كتاب Electrical Safety Handbook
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الرئيسيةالبوابةأحدث الصورالتسجيلدخولحملة فيد واستفيدجروب المنتدى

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 كتاب Electrical Safety Handbook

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كاتب الموضوعرسالة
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عدد المساهمات : 18769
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تاريخ التسجيل : 01/07/2009
الدولة : مصر
العمل : مدير منتدى هندسة الإنتاج والتصميم الميكانيكى

كتاب Electrical Safety Handbook  Empty
مُساهمةموضوع: كتاب Electrical Safety Handbook    كتاب Electrical Safety Handbook  Emptyالثلاثاء 20 أبريل 2021, 1:20 pm

أخوانى فى الله
أحضرت لكم كتاب
Electrical Safety Handbook
John Cadick, P.E.
Cadick Corporation, Garland, Texas
Mary Capelli-Schellpfeffer, M.D., M.P.A.
CapSchell, Inc., Chicago, Illinois
Dennis K. Neitzel, C.P.E.
AVO Training Institute, Inc., Dallas, Texas

كتاب Electrical Safety Handbook  E_s_h_10
و المحتوى كما يلي :


CONTENTS
Foreword xvii
Preface xix
Acknowledgments xxi
Chapter 1. Hazards of Electricity 1.1
Introduction / 1.1
Glossary / 1.1
Hazard Analysis / 1.2
Shock / 1.2
Description / 1.2
Influencing Factors / 1.3
Arc / 1.7
Definition and Description / 1.8
Arc Energy Release / 1.9
Arc Energy / 1.12
Arc Energy Input / 1.12
Arcing Voltage / 1.13
Arc Surface Area / 1.13
Incident Energy / 1.14
Arc Burns / 1.16
Blast / 1.16
Affected Body Parts / 1.17
General / 1.17
Skin / 1.19
The Nervous System / 1.20
Muscular System / 1.21
The Heart / 1.22
The Pulmonary System / 1.23
Summary of Causes—Injury and Death / 1.23
Shock Effect / 1.23
Arc Flash Effect / 1.24
Causes of Injury / 1.24
Causes of Death / 1.25
Protective Strategies / 1.25
References / 1.26
Chapter 2. Electrical Safety Equipment 2.1
Introduction / 2.1
Glossary / 2.1
General Inspection and Testing Requirements for Electrical
Safety Equipment / 2.2
For more information about this title, click hereFlash and Thermal Protection / 2.2
A Note on When to Use Thermal Protective Clothing / 2.2
Thermal Performance Evaluation / 2.3
Clothing Materials / 2.4
Non-Flame-Resistant Materials / 2.5
Flame-Resistant Materials / 2.6
Work Clothing / 2.9
Flash Suits / 2.11
Head, Eye, and Hand Protection / 2.13
Head and Eye Protection / 2.14
Hard Hats / 2.14
Safety Glasses, Goggles, and Face Shields / 2.15
Rubber-Insulating Equipment / 2.15
Rubber Gloves / 2.16
Rubber Mats / 2.20
Rubber Blankets / 2.21
Rubber Covers / 2.22
Line Hose / 2.25
Rubber Sleeves / 2.26
In-Service Inspection and Periodic Testing of Rubber Goods / 2.29
Hot Sticks / 2.44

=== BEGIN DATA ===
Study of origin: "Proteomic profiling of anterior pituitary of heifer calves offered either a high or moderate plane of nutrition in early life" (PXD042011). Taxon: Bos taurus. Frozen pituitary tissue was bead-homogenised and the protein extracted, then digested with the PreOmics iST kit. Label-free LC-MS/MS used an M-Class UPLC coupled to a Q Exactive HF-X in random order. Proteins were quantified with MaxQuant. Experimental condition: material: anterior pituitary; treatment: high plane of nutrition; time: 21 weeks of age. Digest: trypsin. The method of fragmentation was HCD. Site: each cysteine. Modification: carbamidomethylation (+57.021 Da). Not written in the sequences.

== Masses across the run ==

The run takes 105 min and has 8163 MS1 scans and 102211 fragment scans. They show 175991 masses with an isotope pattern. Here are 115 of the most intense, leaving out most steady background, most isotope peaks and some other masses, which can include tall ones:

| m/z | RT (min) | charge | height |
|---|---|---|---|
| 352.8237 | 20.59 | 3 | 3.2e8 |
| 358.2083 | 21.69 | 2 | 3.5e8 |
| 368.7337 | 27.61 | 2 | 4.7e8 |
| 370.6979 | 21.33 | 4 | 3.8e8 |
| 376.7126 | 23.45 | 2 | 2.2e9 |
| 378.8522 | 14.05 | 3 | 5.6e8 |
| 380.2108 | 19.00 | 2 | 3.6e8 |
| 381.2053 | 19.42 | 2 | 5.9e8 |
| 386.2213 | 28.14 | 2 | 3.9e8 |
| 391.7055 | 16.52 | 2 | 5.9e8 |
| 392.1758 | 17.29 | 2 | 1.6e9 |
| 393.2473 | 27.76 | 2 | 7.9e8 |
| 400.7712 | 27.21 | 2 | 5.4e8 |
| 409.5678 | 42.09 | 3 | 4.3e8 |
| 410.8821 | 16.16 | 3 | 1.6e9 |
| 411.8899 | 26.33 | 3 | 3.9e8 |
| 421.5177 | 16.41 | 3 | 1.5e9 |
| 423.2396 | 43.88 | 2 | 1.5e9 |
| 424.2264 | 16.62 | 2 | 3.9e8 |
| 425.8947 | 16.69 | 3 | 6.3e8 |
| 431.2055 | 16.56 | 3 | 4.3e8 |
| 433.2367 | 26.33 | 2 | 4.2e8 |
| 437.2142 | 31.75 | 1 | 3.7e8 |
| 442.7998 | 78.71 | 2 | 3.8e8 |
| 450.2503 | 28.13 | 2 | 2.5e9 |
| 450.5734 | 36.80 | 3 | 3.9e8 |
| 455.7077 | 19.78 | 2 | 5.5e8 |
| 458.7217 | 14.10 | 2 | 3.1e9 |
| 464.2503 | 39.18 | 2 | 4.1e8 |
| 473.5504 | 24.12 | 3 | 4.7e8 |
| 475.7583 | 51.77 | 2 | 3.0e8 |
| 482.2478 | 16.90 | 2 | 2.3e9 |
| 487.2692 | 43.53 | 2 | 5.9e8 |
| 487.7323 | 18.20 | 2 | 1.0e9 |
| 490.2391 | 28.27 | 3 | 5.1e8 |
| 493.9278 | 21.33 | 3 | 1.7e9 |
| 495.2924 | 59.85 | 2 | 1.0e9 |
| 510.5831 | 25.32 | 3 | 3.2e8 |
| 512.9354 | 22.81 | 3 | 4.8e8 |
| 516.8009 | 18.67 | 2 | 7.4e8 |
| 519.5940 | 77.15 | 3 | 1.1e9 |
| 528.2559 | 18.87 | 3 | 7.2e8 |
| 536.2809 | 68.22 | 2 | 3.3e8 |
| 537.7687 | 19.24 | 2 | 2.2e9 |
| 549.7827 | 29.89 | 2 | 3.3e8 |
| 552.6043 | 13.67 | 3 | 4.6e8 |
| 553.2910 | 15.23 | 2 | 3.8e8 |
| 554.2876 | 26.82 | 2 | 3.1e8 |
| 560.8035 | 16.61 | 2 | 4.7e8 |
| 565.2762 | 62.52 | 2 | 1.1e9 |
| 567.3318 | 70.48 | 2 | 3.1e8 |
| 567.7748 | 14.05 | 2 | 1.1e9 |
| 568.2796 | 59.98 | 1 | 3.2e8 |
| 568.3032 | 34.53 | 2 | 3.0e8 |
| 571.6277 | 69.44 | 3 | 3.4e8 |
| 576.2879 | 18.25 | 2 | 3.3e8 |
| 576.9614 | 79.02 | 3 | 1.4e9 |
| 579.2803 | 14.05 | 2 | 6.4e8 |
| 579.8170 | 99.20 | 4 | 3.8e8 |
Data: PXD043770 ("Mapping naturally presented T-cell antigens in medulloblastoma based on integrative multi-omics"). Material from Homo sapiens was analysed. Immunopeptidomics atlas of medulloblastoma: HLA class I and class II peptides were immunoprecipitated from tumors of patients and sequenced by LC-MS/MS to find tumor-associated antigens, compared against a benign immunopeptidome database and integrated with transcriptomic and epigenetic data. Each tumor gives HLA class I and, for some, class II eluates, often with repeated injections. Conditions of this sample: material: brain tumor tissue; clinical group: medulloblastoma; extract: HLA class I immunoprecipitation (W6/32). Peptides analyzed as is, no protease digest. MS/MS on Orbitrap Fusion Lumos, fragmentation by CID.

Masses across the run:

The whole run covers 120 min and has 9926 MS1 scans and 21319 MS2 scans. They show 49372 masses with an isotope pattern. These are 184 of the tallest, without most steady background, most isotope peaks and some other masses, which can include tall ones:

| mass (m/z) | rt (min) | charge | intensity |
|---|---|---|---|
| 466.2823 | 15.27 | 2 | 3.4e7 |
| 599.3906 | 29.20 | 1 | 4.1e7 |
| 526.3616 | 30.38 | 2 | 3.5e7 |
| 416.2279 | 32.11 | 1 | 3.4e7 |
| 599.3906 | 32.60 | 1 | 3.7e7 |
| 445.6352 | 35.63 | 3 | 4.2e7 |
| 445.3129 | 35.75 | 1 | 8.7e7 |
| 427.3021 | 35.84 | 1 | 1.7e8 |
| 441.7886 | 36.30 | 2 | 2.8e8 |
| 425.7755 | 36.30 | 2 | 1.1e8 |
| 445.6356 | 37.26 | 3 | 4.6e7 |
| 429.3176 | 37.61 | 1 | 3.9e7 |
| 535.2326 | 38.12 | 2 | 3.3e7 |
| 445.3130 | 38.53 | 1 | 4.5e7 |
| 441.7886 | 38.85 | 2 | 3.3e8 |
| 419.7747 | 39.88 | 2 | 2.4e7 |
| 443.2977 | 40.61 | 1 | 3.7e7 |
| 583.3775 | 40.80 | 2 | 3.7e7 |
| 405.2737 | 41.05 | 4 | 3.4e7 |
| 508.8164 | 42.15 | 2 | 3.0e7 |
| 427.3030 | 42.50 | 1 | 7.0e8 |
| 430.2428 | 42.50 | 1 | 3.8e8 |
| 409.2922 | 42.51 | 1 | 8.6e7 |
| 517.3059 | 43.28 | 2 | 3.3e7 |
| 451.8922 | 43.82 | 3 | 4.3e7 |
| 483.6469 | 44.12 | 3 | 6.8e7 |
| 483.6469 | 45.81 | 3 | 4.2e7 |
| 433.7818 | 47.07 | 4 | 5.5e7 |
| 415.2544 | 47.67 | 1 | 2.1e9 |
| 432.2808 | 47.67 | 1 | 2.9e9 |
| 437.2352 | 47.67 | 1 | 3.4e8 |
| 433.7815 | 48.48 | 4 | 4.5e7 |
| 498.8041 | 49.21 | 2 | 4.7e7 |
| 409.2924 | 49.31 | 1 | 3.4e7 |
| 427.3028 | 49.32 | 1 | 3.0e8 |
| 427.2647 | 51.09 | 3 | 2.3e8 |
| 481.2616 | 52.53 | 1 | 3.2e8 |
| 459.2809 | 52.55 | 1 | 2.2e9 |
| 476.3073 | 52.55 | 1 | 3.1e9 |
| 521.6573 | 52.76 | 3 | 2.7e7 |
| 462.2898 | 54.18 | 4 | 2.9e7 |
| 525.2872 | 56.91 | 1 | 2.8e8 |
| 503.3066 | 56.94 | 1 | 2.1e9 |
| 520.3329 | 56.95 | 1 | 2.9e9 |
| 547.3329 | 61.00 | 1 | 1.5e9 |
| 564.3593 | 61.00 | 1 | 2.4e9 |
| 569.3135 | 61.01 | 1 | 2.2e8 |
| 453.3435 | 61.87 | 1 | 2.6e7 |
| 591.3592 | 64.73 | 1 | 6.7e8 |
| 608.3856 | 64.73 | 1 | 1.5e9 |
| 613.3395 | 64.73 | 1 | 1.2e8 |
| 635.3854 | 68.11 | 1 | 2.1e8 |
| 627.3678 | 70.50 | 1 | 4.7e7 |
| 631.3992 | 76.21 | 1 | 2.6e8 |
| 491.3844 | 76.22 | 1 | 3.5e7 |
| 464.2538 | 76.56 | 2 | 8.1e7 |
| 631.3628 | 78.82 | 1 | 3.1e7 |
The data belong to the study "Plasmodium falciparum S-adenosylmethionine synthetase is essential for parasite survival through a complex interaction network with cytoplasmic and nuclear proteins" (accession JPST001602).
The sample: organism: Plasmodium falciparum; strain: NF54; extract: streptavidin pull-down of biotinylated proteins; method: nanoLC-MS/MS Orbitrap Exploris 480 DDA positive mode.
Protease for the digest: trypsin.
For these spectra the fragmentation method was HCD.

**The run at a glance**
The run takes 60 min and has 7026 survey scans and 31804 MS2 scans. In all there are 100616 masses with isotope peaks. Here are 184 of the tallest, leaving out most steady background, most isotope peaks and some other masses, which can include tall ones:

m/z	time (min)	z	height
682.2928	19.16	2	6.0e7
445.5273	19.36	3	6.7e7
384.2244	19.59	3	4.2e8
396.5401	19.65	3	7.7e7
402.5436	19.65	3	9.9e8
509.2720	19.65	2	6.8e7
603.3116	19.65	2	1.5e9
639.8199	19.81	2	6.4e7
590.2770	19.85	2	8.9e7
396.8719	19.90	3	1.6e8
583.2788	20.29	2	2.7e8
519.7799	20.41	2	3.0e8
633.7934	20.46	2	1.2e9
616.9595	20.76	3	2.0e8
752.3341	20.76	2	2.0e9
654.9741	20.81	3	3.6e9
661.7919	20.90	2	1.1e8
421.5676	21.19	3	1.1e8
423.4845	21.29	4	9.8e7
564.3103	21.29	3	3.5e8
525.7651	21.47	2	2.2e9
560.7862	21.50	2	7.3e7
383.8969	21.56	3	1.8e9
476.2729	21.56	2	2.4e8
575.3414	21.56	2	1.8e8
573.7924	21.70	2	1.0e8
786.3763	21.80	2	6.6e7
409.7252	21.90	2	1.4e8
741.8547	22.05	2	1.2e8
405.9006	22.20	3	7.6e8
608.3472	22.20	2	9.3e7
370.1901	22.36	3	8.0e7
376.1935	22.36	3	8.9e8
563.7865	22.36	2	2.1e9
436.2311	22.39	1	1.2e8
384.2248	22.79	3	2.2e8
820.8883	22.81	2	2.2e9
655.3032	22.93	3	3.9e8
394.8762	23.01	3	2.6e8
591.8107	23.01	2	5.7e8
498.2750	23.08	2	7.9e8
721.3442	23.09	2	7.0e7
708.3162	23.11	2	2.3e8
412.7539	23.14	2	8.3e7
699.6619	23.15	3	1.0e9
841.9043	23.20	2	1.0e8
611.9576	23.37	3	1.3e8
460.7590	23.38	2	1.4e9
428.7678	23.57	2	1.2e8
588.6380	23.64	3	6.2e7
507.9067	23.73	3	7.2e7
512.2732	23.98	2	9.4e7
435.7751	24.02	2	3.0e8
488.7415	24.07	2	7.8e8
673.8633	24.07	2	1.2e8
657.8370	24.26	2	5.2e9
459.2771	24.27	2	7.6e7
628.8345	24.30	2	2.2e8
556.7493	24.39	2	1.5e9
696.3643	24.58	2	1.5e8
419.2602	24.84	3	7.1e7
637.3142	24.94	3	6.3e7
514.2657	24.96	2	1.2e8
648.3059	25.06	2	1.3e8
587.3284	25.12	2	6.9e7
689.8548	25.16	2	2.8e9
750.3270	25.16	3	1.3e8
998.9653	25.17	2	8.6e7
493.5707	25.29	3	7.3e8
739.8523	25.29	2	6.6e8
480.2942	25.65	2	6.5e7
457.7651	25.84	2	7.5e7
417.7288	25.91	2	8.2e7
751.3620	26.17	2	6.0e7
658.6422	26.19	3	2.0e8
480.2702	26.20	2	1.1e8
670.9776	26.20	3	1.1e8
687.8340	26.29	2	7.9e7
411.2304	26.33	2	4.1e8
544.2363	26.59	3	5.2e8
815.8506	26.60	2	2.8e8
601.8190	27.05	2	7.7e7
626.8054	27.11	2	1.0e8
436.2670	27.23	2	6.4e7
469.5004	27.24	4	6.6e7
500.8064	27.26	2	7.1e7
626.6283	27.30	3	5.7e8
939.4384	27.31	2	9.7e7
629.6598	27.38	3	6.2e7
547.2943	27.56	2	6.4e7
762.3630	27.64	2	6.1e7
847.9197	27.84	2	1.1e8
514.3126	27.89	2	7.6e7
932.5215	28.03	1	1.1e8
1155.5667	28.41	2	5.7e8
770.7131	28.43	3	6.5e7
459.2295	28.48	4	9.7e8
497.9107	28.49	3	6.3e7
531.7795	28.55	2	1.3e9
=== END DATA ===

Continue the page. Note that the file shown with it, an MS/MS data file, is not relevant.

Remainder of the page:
Description and Application / 2.44
When to Use / 2.47
How to Use / 2.47
Testing Requirements / 2.47
Insulated Tools / 2.48
Description and Application / 2.48
When to Use / 2.49
How to Use / 2.49
Barriers and Signs / 2.49
Barrier Tape / 2.49
Signs / 2.49
When and How to Use / 2.50
Safety Tags, Locks, and Locking Devices / 2.51
Safety Tags / 2.51
Locks and Multiple-Lock Devices / 2.52
Locking Devices / 2.53
When/Where to Use Lockout Tagout / 2.53
Voltage-Measuring Instruments / 2.54
Safety Voltage Measurement / 2.54
Proximity Testers / 2.55
Contact Testers / 2.56
Selecting Voltage-Measuring Instruments / 2.57
Instrument Condition / 2.59
Low Voltage Voltmeter Safety Standards / 2.60
Three-Step Voltage Measurement Process / 2.60
General Considerations for Low-Voltage Measuring Instruments / 2.62
Safety Grounding Equipment / 2.63
The Need for Safety Grounding / 2.63
Safety Grounding Switches / 2.64
Safety Grounding Jumpers / 2.65
Selecting Safety Grounding Jumpers / 2.70
Installation and Location / 2.74
Ground Fault Circuit Interrupters / 2.74
Operating Principles / 2.74
Applications / 2.75
Safety Electrical One-Line Diagram / 2.78
The Electrician’s Safety Kit / 2.78
References / 2.79
viii CONTENTSCONTENTS ix
Chapter 3. Safety Procedures and Methods 3.1
Introduction / 3.1
The Six-Step Safety Method / 3.1
Think—Be Aware / 3.2
Understand Your Procedures / 3.2
Follow Your Procedures / 3.2
Use Appropriate Safety Equipment / 3.2
Ask If You Are Unsure, and Do Not Assume / 3.2
Do Not Answer If You Do Not Know / 3.3
Pre-Job Briefings / 3.3
Definition / 3.3
What Should Be Included? / 3.3
When Should Pre-Job Briefings Be Held? / 3.3
Energized or De-Energized? / 3.3
The Fundamental Rules / 3.3
A Hot-Work Decision Tree / 3.5
After the Decision Is Made / 3.6
Safe Switching of Power Systems / 3.6
Introduction / 3.6
Remote Operation / 3.7
Operating Medium-Voltage Switchgear / 3.7
Operating Low-Voltage Switchgear / 3.11
Operating Molded-Case Breakers and Panelboards / 3.15
Operating Enclosed Switches and Disconnects / 3.17
Operating Open-Air Disconnects / 3.18